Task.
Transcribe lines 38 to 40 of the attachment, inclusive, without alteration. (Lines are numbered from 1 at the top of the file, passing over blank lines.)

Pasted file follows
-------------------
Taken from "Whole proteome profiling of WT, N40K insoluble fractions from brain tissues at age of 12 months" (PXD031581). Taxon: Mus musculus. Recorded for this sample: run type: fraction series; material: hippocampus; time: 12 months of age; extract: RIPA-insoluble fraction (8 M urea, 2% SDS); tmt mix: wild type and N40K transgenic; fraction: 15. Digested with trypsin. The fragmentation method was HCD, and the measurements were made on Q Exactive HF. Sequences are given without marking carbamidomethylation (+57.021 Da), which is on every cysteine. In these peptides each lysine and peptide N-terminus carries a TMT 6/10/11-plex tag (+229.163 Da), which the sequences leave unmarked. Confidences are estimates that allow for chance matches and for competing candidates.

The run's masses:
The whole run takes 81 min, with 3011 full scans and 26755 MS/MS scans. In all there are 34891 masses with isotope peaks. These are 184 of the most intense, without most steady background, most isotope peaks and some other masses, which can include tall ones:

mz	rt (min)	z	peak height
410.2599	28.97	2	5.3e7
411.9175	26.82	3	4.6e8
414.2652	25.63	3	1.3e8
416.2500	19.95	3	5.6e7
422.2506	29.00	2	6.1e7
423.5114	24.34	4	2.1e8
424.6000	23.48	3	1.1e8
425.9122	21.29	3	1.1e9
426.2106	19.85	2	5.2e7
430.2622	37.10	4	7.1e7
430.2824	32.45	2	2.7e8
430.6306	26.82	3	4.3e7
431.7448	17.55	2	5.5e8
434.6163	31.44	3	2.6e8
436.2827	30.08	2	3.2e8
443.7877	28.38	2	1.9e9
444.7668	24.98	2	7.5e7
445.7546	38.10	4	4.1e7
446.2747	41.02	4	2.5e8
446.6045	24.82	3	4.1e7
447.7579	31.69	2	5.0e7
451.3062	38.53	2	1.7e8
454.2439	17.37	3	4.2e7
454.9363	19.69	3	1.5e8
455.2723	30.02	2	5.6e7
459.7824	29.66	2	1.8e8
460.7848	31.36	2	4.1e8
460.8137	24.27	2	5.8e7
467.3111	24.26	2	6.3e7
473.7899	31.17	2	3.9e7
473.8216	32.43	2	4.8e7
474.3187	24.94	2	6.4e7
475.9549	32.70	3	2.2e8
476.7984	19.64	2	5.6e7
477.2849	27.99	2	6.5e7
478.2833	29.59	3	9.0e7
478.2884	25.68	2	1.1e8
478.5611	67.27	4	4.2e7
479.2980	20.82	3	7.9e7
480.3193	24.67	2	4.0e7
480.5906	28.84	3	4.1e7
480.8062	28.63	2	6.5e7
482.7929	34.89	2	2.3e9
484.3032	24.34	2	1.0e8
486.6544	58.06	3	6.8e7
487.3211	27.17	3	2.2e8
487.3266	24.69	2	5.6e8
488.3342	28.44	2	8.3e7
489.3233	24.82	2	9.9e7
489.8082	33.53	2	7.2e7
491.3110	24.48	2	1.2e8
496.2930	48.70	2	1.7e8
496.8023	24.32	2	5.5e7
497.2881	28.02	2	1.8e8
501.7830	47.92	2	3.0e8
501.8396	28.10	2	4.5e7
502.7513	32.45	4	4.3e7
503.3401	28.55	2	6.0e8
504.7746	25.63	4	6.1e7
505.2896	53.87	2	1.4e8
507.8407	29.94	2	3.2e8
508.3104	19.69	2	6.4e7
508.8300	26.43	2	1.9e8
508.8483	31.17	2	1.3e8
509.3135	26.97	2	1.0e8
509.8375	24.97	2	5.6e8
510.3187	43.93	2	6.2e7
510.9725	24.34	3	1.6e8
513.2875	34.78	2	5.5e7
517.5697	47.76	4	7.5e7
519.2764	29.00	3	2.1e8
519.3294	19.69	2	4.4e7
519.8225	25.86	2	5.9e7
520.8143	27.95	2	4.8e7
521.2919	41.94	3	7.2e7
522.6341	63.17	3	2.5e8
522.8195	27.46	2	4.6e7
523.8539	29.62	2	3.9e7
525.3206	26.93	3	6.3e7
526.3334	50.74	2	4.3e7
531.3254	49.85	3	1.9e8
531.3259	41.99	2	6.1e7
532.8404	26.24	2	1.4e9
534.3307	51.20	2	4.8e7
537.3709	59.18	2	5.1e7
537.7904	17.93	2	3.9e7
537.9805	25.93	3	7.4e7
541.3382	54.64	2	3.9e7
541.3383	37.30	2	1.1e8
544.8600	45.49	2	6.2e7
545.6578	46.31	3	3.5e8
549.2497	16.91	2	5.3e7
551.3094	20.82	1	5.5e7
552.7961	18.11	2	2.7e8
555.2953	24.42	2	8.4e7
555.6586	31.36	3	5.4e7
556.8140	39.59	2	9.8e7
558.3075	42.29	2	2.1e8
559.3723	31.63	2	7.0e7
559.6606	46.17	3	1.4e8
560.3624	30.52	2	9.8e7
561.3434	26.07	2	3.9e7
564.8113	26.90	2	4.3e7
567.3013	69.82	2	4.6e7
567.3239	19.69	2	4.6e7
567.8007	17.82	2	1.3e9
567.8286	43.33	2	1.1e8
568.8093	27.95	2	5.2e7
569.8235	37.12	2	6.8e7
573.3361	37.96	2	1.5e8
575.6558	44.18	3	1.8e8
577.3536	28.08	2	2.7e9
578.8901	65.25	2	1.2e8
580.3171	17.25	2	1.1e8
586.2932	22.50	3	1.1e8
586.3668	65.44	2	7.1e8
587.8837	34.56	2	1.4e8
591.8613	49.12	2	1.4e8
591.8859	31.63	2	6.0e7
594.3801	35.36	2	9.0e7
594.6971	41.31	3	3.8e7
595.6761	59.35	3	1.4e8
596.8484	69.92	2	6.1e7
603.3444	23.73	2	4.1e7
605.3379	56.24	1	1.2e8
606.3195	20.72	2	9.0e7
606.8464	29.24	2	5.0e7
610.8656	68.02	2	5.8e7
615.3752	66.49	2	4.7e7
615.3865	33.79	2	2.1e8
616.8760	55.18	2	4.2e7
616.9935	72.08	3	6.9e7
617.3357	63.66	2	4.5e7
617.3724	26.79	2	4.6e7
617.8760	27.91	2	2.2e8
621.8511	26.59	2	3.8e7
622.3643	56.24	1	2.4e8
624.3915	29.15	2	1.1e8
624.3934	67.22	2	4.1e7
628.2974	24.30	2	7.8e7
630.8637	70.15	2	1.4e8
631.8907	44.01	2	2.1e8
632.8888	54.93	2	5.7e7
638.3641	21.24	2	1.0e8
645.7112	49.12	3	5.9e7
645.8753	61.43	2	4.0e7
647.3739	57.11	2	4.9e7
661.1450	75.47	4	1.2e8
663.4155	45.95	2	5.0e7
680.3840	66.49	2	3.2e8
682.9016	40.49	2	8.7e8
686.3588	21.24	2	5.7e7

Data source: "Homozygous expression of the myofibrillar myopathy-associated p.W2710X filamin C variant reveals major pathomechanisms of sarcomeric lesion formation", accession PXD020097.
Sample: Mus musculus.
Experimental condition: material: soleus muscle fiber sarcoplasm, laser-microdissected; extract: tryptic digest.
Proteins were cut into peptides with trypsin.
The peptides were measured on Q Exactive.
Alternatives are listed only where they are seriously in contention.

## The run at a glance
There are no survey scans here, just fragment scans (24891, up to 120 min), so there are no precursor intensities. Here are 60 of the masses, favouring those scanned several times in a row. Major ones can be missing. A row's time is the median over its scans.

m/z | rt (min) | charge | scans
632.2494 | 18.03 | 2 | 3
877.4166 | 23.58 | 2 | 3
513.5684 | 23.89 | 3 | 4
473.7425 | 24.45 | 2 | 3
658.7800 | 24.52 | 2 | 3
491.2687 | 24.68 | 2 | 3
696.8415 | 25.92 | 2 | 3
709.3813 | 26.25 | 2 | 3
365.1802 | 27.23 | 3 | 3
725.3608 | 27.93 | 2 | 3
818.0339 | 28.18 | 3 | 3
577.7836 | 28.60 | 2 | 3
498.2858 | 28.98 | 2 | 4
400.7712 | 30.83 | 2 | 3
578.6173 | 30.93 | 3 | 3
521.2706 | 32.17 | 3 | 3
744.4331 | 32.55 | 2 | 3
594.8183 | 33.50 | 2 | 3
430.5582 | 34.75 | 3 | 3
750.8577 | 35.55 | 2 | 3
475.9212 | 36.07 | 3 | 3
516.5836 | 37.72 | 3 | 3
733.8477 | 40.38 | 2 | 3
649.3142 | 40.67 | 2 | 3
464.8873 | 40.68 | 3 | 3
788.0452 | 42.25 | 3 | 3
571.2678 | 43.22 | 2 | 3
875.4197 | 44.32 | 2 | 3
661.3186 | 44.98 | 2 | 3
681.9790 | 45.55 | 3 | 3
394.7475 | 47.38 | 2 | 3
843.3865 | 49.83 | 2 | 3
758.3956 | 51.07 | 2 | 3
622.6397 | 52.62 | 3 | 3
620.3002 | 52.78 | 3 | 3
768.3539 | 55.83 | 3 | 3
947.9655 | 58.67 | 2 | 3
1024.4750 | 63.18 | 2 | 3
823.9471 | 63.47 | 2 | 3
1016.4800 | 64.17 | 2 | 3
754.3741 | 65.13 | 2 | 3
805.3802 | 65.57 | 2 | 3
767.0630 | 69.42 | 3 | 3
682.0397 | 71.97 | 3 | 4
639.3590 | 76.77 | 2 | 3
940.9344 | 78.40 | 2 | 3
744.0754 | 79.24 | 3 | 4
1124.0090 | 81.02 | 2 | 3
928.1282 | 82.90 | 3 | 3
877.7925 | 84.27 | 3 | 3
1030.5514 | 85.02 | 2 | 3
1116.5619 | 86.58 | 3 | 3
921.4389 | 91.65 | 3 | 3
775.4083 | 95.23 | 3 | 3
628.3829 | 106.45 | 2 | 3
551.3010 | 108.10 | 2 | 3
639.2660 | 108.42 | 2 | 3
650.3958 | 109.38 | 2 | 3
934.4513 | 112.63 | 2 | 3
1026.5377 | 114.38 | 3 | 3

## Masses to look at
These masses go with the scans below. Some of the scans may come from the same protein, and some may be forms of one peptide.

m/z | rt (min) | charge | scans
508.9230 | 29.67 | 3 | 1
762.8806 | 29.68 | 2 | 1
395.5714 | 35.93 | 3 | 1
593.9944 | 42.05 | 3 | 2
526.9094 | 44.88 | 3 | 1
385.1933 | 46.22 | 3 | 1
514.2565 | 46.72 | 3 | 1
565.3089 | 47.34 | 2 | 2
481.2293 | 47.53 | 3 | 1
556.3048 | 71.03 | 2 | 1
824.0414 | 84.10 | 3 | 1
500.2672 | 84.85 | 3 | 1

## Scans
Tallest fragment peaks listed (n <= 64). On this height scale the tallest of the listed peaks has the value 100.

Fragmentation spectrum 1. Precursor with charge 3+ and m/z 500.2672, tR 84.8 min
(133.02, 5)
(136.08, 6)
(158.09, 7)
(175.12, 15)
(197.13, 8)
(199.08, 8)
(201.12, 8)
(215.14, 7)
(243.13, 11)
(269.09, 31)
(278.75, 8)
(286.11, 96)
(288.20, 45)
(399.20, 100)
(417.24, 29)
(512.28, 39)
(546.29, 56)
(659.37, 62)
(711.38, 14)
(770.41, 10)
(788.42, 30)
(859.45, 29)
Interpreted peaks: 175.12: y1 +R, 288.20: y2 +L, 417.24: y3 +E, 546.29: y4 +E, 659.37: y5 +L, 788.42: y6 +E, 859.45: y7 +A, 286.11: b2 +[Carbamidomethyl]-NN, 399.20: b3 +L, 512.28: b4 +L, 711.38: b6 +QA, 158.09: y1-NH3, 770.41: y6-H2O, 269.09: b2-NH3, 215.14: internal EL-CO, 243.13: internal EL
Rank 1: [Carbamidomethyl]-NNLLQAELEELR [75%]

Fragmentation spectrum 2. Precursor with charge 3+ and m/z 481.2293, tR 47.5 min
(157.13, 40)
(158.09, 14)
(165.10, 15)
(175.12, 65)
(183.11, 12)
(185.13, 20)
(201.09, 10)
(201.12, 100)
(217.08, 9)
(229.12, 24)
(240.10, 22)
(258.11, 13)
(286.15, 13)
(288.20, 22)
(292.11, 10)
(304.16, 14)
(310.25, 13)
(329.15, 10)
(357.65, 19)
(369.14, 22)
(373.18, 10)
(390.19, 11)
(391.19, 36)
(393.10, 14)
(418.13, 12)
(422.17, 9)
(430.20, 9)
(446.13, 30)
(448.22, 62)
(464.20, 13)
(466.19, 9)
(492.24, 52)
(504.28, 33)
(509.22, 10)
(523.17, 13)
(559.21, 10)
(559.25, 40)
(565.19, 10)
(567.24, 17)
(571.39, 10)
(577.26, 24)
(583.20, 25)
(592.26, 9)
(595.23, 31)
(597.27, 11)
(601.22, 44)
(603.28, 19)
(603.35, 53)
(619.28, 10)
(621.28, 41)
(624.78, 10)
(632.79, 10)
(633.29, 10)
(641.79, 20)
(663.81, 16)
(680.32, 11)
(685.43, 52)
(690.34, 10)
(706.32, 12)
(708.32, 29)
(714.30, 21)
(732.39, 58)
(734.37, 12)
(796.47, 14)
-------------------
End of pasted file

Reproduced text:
476.7984	19.64	2	5.6e7
477.2849	27.99	2	6.5e7
478.2833	29.59	3	9.0e7